Yahoo! has just released a stunningly beautiful Weather app for the iPhone. It’s a beautiful piece of digital art, fusing two of Yahoo’s best remaining properties — their weather service, and the photo-sharing group Flickr — into something lovely that manages to not just give you a forecast of the weather of the city you’re in: it also captures some of that city’s soul.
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Remember the app Dark Sky? If you’re outside the U.S., what you’ll remember is the frustration of not being able to use its amazing real-time rain warnings, which would literally tell you when it would rain on your location in the next hour or so.
Now, the developers of Dark Sky have come out with Forecast, which works anywhere in the world, and will run on Android, iOS, the desktop, anywhere. How? It’s a web app.
There’s no shortage of weather apps in the App Store. Every week it seems like a new weather app is enticing us with beautiful graphics and a unique design aesthetic.
While the apps are plentiful, there hasn’t been any mobile-oriented hardware related to checking the weather. It’s an untapped market many haven’t given much thought to. In the age of the iPhone, what value does a traditional thermometer even have?
Weather apps are a dime a dozen these days. iOS designers have proven that they know how to create beautiful, intuitive weather apps like Dark Sky, Solar, Today Weather, Weather Neue, Check the Weather, and so on.
One of the earlier weather iPhone apps with a unique, beautiful design was Outside. The same company behind Outside, Robocat, has released a totally new weather app in the App Store today called Haze.
I was thinking that I’d make an incredibly clever play on the Wash’n’Go ads here, drawing a comparison between the new Horizon app, which lets you check the weather and your calendar at the same time. “Use two apps when you leave the house?” I would ask, before wrestling with the punchline, and somehow turning the original “Not me – I just want to Wash… And Go!” into something clever and calendar/weather related.
But as you can plainly see, I failed. I made a cup of delicious coffee instead, and then typed the code to add the break to this post…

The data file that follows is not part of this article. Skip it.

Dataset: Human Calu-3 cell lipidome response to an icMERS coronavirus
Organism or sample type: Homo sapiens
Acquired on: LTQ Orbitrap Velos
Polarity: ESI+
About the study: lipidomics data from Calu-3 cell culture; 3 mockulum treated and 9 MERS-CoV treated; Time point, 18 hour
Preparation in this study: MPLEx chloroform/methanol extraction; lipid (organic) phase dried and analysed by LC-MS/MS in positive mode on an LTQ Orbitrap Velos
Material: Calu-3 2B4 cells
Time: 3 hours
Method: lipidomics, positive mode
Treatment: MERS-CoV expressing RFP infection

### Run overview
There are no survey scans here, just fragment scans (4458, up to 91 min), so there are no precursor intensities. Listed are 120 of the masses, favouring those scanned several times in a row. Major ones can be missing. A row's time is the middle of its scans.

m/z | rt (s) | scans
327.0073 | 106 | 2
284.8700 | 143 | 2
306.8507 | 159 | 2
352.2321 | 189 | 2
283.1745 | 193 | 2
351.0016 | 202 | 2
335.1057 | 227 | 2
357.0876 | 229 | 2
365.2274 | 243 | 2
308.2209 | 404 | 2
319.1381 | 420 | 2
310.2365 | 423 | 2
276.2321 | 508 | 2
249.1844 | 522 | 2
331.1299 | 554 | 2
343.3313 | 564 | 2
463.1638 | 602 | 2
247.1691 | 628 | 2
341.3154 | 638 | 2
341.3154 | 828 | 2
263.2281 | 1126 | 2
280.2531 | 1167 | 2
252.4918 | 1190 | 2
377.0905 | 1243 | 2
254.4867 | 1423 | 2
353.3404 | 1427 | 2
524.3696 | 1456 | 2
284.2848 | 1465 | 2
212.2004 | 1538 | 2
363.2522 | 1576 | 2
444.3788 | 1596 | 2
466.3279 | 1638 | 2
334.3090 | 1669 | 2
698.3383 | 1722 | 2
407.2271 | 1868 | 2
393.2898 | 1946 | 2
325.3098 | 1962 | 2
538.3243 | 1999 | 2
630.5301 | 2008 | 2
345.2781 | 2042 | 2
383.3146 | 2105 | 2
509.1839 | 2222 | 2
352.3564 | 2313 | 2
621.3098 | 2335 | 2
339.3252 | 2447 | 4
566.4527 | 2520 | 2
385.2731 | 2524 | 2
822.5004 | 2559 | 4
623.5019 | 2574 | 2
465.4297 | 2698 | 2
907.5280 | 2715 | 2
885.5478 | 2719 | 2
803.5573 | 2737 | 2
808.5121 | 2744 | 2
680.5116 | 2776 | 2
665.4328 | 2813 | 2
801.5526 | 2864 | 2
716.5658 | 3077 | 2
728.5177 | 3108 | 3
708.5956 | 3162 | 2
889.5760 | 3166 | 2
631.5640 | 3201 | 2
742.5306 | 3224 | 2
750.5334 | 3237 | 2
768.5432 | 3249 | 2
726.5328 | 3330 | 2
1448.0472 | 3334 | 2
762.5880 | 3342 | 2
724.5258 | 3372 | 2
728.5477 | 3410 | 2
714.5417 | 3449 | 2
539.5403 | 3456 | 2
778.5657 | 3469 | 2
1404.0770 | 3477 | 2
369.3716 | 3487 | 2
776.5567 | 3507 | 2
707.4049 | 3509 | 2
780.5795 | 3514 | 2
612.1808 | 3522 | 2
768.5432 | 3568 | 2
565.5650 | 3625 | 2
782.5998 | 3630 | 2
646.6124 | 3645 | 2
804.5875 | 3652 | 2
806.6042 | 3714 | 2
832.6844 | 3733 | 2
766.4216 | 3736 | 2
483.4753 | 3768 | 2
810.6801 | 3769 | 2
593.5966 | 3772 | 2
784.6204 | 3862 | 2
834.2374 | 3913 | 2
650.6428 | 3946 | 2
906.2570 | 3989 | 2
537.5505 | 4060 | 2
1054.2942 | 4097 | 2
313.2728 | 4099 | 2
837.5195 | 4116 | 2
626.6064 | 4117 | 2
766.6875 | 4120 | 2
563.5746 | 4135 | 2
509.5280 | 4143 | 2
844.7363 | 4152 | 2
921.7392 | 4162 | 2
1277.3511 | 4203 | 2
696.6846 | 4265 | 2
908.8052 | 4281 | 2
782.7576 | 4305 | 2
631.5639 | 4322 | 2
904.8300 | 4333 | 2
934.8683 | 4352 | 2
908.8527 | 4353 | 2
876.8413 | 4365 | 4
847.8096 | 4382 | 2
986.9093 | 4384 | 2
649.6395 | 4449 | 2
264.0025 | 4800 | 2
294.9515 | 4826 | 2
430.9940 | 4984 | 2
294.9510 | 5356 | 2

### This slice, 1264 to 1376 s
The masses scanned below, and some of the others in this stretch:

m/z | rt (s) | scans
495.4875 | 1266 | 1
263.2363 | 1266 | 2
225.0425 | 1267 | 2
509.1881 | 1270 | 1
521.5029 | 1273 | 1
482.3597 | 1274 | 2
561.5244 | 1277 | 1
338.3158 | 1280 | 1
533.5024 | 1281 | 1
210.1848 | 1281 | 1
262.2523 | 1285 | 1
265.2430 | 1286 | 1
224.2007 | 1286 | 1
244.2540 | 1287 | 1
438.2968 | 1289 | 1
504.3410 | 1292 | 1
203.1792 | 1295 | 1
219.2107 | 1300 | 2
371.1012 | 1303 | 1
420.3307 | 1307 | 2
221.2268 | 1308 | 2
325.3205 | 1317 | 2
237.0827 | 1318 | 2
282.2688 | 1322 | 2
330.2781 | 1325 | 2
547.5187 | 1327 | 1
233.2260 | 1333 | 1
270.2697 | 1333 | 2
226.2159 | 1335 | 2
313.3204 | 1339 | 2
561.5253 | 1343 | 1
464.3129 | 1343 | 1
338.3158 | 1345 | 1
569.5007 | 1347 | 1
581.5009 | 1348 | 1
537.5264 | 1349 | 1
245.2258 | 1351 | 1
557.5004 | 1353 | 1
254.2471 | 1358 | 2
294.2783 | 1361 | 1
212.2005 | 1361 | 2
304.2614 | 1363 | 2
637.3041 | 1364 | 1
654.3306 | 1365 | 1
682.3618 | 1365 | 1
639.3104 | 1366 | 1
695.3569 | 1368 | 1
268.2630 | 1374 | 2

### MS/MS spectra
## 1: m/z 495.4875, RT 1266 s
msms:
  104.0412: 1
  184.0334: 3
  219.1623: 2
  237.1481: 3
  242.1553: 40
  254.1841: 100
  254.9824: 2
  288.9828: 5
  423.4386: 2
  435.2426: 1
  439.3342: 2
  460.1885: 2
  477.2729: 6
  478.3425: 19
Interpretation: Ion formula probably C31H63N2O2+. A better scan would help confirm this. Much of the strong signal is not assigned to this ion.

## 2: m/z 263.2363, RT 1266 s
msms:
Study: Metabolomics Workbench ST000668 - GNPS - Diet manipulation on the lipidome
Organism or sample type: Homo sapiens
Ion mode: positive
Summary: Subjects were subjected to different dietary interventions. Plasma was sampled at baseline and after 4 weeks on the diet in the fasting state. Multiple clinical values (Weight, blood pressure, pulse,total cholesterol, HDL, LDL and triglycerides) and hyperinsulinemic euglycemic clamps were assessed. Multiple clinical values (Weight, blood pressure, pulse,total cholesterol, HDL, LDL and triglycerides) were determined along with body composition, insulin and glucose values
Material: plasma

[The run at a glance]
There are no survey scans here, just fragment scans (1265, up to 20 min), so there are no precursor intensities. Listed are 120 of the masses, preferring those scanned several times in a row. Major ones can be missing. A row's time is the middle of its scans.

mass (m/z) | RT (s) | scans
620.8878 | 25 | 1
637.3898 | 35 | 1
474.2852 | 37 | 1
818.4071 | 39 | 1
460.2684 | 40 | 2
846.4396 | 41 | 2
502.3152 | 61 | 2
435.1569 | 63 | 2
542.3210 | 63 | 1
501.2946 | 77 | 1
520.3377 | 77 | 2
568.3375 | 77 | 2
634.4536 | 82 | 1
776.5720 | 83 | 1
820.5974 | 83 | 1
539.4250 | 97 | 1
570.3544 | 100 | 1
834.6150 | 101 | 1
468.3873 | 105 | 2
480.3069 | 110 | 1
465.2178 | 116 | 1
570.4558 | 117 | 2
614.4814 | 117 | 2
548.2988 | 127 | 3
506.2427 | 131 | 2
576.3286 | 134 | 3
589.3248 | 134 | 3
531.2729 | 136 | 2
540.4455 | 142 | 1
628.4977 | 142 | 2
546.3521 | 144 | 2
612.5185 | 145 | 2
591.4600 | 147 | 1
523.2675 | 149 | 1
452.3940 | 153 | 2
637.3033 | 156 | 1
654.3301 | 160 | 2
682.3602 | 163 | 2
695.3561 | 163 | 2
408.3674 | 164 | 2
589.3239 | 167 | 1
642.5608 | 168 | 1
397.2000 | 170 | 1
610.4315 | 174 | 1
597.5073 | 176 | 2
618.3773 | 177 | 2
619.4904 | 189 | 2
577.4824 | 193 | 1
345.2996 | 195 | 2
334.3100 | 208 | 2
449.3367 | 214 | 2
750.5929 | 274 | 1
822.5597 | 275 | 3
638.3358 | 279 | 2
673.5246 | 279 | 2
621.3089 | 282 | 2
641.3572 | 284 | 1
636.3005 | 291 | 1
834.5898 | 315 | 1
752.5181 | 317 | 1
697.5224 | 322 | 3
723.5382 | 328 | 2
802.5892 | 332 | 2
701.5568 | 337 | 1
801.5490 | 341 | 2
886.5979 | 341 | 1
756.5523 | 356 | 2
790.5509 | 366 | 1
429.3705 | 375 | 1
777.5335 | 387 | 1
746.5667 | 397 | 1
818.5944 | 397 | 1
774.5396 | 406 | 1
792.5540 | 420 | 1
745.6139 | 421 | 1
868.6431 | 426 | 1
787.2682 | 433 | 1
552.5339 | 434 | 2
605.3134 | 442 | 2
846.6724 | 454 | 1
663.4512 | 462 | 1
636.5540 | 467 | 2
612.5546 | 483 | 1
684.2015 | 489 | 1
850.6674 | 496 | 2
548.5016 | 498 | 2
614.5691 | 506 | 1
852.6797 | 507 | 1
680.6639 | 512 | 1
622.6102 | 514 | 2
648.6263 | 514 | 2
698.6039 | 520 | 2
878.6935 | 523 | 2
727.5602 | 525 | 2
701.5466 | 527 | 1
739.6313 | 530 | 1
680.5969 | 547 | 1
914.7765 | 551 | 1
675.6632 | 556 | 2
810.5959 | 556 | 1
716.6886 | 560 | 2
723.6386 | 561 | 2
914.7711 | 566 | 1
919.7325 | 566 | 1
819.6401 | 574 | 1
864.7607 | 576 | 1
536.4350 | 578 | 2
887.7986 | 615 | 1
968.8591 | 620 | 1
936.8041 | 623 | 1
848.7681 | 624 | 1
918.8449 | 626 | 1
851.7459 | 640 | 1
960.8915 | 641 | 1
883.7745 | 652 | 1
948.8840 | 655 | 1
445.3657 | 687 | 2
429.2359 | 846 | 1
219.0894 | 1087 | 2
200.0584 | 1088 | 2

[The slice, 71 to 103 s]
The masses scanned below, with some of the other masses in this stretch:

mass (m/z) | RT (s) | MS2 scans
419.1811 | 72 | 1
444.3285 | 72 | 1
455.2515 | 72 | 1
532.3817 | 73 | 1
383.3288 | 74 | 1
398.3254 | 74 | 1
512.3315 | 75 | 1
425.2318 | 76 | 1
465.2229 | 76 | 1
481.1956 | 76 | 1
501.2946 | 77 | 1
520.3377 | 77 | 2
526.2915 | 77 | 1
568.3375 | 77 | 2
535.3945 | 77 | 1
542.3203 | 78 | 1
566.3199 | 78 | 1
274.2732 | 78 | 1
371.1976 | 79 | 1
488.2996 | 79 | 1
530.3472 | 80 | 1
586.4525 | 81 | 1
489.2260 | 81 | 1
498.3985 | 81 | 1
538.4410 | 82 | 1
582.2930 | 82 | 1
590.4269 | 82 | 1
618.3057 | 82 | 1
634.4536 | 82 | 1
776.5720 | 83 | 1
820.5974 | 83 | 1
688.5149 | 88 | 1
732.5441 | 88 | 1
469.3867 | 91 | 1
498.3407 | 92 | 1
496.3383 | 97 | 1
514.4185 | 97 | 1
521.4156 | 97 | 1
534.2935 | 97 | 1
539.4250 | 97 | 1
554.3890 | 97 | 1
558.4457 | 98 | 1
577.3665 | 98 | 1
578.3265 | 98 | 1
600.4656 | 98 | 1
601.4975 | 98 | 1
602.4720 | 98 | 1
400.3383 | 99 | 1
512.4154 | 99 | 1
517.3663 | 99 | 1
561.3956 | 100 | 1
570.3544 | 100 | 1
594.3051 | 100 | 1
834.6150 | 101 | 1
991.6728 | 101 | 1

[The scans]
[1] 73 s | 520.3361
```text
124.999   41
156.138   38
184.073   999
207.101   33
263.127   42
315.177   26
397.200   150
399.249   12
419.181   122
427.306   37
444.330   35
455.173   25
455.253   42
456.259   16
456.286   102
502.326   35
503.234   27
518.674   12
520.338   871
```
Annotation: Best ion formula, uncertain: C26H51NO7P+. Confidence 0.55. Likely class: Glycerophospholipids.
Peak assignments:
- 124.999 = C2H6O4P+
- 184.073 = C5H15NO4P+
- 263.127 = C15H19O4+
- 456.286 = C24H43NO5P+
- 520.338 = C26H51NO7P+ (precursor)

After the untethered Evasi0n jailbreak was released for iOS 6 devices, we told you about a bug that was causing Apple’s stock Weather app to crash on jailbroken iPhones. On the iPad, the jailbreak was unhiding an old iPhone version of the Weather app.
There was a manual way to fix the bug, but now an official patch has been released in Cydia for all devices that have been jailbroken with Evasi0n.
There are weather apps, and then there are weather apps; Nooly is, apparently, the latter. Nooly is so accurate, its press release claims, the app “is capable of predicting the exact minute it will rain or snow and can do so effectively, wherever you are, for every 0.4 square miles.” That’s pretty precise.
Weather apps are fairly thick on the ground in the App Store, and iOS even comes with its own Weather app, and has done so since day one. If that’s good enough for you, then keep on enjoying it; there’s nothing wrong with that.
However, if you’re a big fan of apps like Clear, where the interface is simple, minimalist, and just gets out of the way, you’ll love WeatherCube for iPad. It’s a universal app, and chances are you’ll dig it’s clean, functional lines enough to use it often on your iPad 3, 4, or Mini.
Check it out.
When Hurricane Sandy left millions of people across the East Coast of the United States without electricity, portable, battery-powered devices like smartphones and tablets were all they had to rely on. Not only did they provide a means of entertainment, but they also allowed those affected by the storm to follow the latest news and weather information.
With that being the case, Sandy had some interesting effects on app statistics. Compared with the preceding week in New York City, use of navigation apps more than doubled, while those in the finance category saw a 74% boost. Photography and news apps also became more popular, while, surprisingly, weather apps remained closed.
Weather On is a weather forecasting app for iOS that is remarkable for one thing: its very obvious nods to Microsoft’s mobile operating system.
Open it up, and you’ll see a selection of square and rectangular tiles that look and behave just like the tiles you’ve seen on the latest smartphones running Windows Phone.